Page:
Photo: Elle Moxley / StateImpact Indiana The Indiana Senate passed the Religious Freedom Restoration Act yesterday. The controversial bill limits state and local governments from infringing on Hoosiers' religious practices. Sen. Greg Taylor, D-Indianapolis, says the bill would offer employees extra protections for religious accommodations in the workplace.
In committee Rep. Tom Dermody, R-LaPorte, added to his bill stringent new regulations for non-liquor stores that sell alcohol. Those include requirements to section off alcohol to one area in the store and mandating that hard liquor be put behind a counter.
Photo: Courtesy of Joe Wilson Alkaline hydrolysis, a process that uses chemicals to dissolve human remains in place of traditional burial and cremation methods, is one step closer to becoming legal in Indiana. A bill that would legalize the process, commonly referred to as "chemical cremation," cleared the house's Public Health Committee 11 to 1 on Wednesday.
Local communities with casinos could face significant financial losses under changes made Thursday in the House Ways and Means Committee to gaming industry legislation. Communities where casinos are located currently get four pots of money because of those facilities: 1) the admittance tax, 2) the wagering tax, 3) money from the state to supplement previous losses in the admittance tax, and 4) local development agreements, or LDAs - essentially, side contracts with the casinos themselves.
Indiana utility companies say customers who use alternative energy sources such as solar panels aren't paying their fair share for using the state's energy infrastructure. A bill approved Wednesday in a House committee would allow utilities to charge future alternative energy customers a fee.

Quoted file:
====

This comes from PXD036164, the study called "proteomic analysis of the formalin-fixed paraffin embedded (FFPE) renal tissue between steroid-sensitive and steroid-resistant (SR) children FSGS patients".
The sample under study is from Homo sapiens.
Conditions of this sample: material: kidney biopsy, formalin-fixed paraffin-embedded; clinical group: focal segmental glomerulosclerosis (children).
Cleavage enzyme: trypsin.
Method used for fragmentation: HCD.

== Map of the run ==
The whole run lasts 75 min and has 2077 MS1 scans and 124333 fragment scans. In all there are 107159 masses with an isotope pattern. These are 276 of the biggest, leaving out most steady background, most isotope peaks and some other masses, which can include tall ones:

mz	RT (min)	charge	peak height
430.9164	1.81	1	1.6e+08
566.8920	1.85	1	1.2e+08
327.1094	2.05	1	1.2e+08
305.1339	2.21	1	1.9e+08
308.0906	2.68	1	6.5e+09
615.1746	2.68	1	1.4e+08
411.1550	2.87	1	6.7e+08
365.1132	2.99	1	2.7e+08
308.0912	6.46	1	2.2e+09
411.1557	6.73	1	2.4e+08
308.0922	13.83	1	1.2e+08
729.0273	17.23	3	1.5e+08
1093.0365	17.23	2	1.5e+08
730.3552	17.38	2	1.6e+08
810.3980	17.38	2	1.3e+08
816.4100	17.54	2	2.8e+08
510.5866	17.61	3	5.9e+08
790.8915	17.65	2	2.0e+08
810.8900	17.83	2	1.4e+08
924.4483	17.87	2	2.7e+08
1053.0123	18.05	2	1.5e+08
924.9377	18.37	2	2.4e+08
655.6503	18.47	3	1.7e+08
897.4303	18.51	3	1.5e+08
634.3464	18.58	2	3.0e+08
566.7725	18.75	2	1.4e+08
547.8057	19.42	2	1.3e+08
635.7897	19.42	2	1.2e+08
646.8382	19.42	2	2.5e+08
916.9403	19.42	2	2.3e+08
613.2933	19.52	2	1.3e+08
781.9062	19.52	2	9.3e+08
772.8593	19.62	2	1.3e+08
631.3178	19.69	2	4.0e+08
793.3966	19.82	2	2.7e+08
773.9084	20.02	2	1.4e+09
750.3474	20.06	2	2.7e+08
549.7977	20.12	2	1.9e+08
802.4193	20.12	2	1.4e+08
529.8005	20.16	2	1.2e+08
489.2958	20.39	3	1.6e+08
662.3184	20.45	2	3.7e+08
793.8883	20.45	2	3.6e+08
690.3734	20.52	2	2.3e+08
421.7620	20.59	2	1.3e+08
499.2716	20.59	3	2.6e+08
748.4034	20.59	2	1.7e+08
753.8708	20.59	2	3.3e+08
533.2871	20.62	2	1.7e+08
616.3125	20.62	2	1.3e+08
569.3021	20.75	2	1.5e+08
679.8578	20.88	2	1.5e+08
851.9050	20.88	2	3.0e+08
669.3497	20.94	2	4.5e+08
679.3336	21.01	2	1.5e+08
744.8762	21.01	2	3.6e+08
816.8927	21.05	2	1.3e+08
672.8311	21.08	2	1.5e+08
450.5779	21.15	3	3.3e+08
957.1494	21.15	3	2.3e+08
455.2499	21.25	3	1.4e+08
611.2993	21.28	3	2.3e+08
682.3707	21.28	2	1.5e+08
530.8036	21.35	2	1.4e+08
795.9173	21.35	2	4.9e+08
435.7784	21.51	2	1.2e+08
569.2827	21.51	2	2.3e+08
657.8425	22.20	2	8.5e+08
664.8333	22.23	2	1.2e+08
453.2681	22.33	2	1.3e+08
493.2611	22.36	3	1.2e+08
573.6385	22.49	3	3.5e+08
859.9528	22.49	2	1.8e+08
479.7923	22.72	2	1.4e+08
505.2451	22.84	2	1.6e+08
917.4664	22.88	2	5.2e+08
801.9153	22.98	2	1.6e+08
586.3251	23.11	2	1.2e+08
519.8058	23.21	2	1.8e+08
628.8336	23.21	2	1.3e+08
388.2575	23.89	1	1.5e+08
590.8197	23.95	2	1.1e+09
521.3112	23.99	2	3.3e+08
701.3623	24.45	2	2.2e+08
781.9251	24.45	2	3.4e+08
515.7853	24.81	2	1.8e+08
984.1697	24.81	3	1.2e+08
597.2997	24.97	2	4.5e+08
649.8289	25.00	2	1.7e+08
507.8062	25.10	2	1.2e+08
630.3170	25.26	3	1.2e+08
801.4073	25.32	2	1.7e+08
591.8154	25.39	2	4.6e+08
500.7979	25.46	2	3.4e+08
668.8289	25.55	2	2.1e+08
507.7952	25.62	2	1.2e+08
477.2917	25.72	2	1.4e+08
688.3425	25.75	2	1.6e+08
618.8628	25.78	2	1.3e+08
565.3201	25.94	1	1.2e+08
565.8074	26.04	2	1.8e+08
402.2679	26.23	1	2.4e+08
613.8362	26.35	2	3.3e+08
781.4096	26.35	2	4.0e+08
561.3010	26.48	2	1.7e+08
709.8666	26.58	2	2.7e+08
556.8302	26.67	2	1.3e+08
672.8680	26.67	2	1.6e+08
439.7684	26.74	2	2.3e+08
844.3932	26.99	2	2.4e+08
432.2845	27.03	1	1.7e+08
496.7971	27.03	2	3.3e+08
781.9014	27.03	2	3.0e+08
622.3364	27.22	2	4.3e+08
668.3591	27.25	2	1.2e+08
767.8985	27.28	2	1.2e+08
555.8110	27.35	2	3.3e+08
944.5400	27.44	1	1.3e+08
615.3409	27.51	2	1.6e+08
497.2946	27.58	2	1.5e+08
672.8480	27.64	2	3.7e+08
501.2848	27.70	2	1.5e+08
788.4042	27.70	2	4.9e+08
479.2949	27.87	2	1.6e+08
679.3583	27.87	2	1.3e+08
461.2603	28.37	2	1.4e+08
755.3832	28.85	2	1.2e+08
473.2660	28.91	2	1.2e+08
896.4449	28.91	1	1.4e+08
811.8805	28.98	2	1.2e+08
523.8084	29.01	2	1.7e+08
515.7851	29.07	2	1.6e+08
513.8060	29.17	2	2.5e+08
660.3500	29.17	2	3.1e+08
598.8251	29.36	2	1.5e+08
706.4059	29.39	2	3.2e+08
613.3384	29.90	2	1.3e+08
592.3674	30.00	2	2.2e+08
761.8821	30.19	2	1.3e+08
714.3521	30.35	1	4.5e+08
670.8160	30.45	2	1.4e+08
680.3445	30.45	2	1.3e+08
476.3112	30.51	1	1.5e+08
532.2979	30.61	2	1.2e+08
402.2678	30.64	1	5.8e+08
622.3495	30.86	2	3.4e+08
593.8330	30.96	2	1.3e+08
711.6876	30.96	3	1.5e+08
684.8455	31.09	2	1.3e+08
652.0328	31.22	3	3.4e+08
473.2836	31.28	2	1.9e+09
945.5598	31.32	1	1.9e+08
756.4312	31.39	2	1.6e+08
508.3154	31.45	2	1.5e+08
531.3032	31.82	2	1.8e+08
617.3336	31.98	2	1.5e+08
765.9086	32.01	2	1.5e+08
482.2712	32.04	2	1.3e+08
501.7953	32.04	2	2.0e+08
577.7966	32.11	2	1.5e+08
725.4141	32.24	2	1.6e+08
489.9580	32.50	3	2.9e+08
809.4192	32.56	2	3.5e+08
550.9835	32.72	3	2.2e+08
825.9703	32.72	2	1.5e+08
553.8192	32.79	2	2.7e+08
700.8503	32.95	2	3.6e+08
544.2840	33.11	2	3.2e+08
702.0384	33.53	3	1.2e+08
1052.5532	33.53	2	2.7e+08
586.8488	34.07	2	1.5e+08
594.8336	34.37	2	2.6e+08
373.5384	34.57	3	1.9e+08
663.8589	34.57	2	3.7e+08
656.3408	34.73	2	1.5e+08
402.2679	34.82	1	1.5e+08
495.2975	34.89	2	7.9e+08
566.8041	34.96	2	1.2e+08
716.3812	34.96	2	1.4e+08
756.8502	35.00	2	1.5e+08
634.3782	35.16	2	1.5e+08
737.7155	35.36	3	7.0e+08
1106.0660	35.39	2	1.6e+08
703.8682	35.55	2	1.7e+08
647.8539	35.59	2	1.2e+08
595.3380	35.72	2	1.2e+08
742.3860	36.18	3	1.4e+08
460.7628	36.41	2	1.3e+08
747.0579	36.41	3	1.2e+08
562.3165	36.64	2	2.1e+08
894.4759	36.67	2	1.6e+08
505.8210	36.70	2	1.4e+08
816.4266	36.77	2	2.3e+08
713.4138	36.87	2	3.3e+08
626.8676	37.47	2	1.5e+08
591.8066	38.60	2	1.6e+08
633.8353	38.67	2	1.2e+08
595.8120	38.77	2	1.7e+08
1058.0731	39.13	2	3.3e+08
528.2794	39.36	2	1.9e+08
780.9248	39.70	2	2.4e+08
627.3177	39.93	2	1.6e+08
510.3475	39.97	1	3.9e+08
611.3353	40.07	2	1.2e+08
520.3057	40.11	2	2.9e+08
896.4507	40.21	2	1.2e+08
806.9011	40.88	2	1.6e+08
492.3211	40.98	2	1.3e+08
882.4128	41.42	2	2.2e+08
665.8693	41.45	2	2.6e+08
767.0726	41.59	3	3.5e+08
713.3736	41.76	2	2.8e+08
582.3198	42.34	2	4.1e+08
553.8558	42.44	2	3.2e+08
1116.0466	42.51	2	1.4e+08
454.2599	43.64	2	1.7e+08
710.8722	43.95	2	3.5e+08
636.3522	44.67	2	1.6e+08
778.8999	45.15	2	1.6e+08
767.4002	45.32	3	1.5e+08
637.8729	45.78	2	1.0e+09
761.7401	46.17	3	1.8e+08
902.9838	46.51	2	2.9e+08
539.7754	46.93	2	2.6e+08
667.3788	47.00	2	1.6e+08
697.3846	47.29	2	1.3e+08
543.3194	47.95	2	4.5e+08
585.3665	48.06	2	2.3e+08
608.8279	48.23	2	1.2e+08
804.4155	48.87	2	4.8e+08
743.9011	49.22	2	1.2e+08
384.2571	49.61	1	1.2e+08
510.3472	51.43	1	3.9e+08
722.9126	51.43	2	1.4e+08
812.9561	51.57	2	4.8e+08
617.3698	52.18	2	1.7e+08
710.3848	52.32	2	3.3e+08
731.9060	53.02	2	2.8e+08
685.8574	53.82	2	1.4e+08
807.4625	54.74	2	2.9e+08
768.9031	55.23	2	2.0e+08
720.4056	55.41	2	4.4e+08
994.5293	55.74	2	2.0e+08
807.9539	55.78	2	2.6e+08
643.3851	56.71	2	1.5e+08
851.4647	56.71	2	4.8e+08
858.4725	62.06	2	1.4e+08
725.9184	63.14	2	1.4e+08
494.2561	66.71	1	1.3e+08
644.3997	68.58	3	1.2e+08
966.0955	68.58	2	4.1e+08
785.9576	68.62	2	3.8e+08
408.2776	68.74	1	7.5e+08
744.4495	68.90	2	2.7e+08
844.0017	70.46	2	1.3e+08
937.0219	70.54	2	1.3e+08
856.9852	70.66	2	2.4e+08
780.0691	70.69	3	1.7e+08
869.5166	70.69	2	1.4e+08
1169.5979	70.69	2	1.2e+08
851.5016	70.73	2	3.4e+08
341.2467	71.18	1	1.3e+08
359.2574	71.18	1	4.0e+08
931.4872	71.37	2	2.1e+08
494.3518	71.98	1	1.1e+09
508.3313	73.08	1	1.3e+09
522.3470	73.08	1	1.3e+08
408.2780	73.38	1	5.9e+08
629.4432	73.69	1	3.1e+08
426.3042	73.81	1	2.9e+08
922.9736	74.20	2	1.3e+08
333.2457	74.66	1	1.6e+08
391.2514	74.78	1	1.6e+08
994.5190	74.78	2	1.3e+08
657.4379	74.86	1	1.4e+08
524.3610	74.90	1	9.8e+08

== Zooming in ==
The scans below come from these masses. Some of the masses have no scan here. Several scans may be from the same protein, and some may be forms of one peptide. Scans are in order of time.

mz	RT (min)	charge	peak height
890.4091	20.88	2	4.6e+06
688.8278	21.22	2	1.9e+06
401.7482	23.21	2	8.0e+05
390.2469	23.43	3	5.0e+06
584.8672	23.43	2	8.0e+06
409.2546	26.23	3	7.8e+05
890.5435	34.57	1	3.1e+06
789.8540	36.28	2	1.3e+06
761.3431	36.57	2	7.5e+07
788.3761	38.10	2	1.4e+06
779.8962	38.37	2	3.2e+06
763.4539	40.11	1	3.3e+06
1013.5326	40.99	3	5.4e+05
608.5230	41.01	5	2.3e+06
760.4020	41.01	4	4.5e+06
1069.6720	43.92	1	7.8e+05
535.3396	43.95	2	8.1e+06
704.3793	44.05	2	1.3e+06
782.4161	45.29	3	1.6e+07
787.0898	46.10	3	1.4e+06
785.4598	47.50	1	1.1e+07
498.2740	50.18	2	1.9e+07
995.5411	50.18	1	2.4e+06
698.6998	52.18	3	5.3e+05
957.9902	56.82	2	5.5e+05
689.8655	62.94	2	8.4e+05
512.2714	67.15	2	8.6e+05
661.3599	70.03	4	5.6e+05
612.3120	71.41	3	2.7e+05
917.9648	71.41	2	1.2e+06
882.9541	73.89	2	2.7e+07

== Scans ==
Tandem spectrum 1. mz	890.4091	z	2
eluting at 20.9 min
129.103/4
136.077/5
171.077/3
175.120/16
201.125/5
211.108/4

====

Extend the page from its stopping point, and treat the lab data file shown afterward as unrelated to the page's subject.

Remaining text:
A Senate committee passed a bill Wednesday that would clarify the state's prohibition on synthetic drugs and the compounds used to make them. The legislation comes after an existing law was overturned by a state appellate court.
Photo: Courtesy of the Indiana House of Representatives The House unanimously passed legislation Tuesday it hopes will help reduce Indiana's infant mortality rate, one of the worst in the country. It's called the Safety PIN bill, standing for Protecting Indiana's Newborns.
Where does all the money that taxpayers invest in public education go? That's a question lawmakers must consider every two years when they build the state's biennial budget. And during this " education session," it's more relevant than ever - the proposed budget released by House Republicans Monday spends more money on K-12 education than ever before in state history.
Photo: PT Money (ptmoney.com) A measure aimed at simplifying the state's tax code is on its way to the House floor. But the version committee members passed doesn't include as many changes as Gov. Mike Pence was pushing for. Pence's proposed tax bill, sponsored by Rep.
Time is running out to enroll in a health insurance plan through the federal marketplace. Open enrollment ends Feb. 15. After that date, uninsured Americans could be subject to penalties. And, those will be higher than they were in 2014.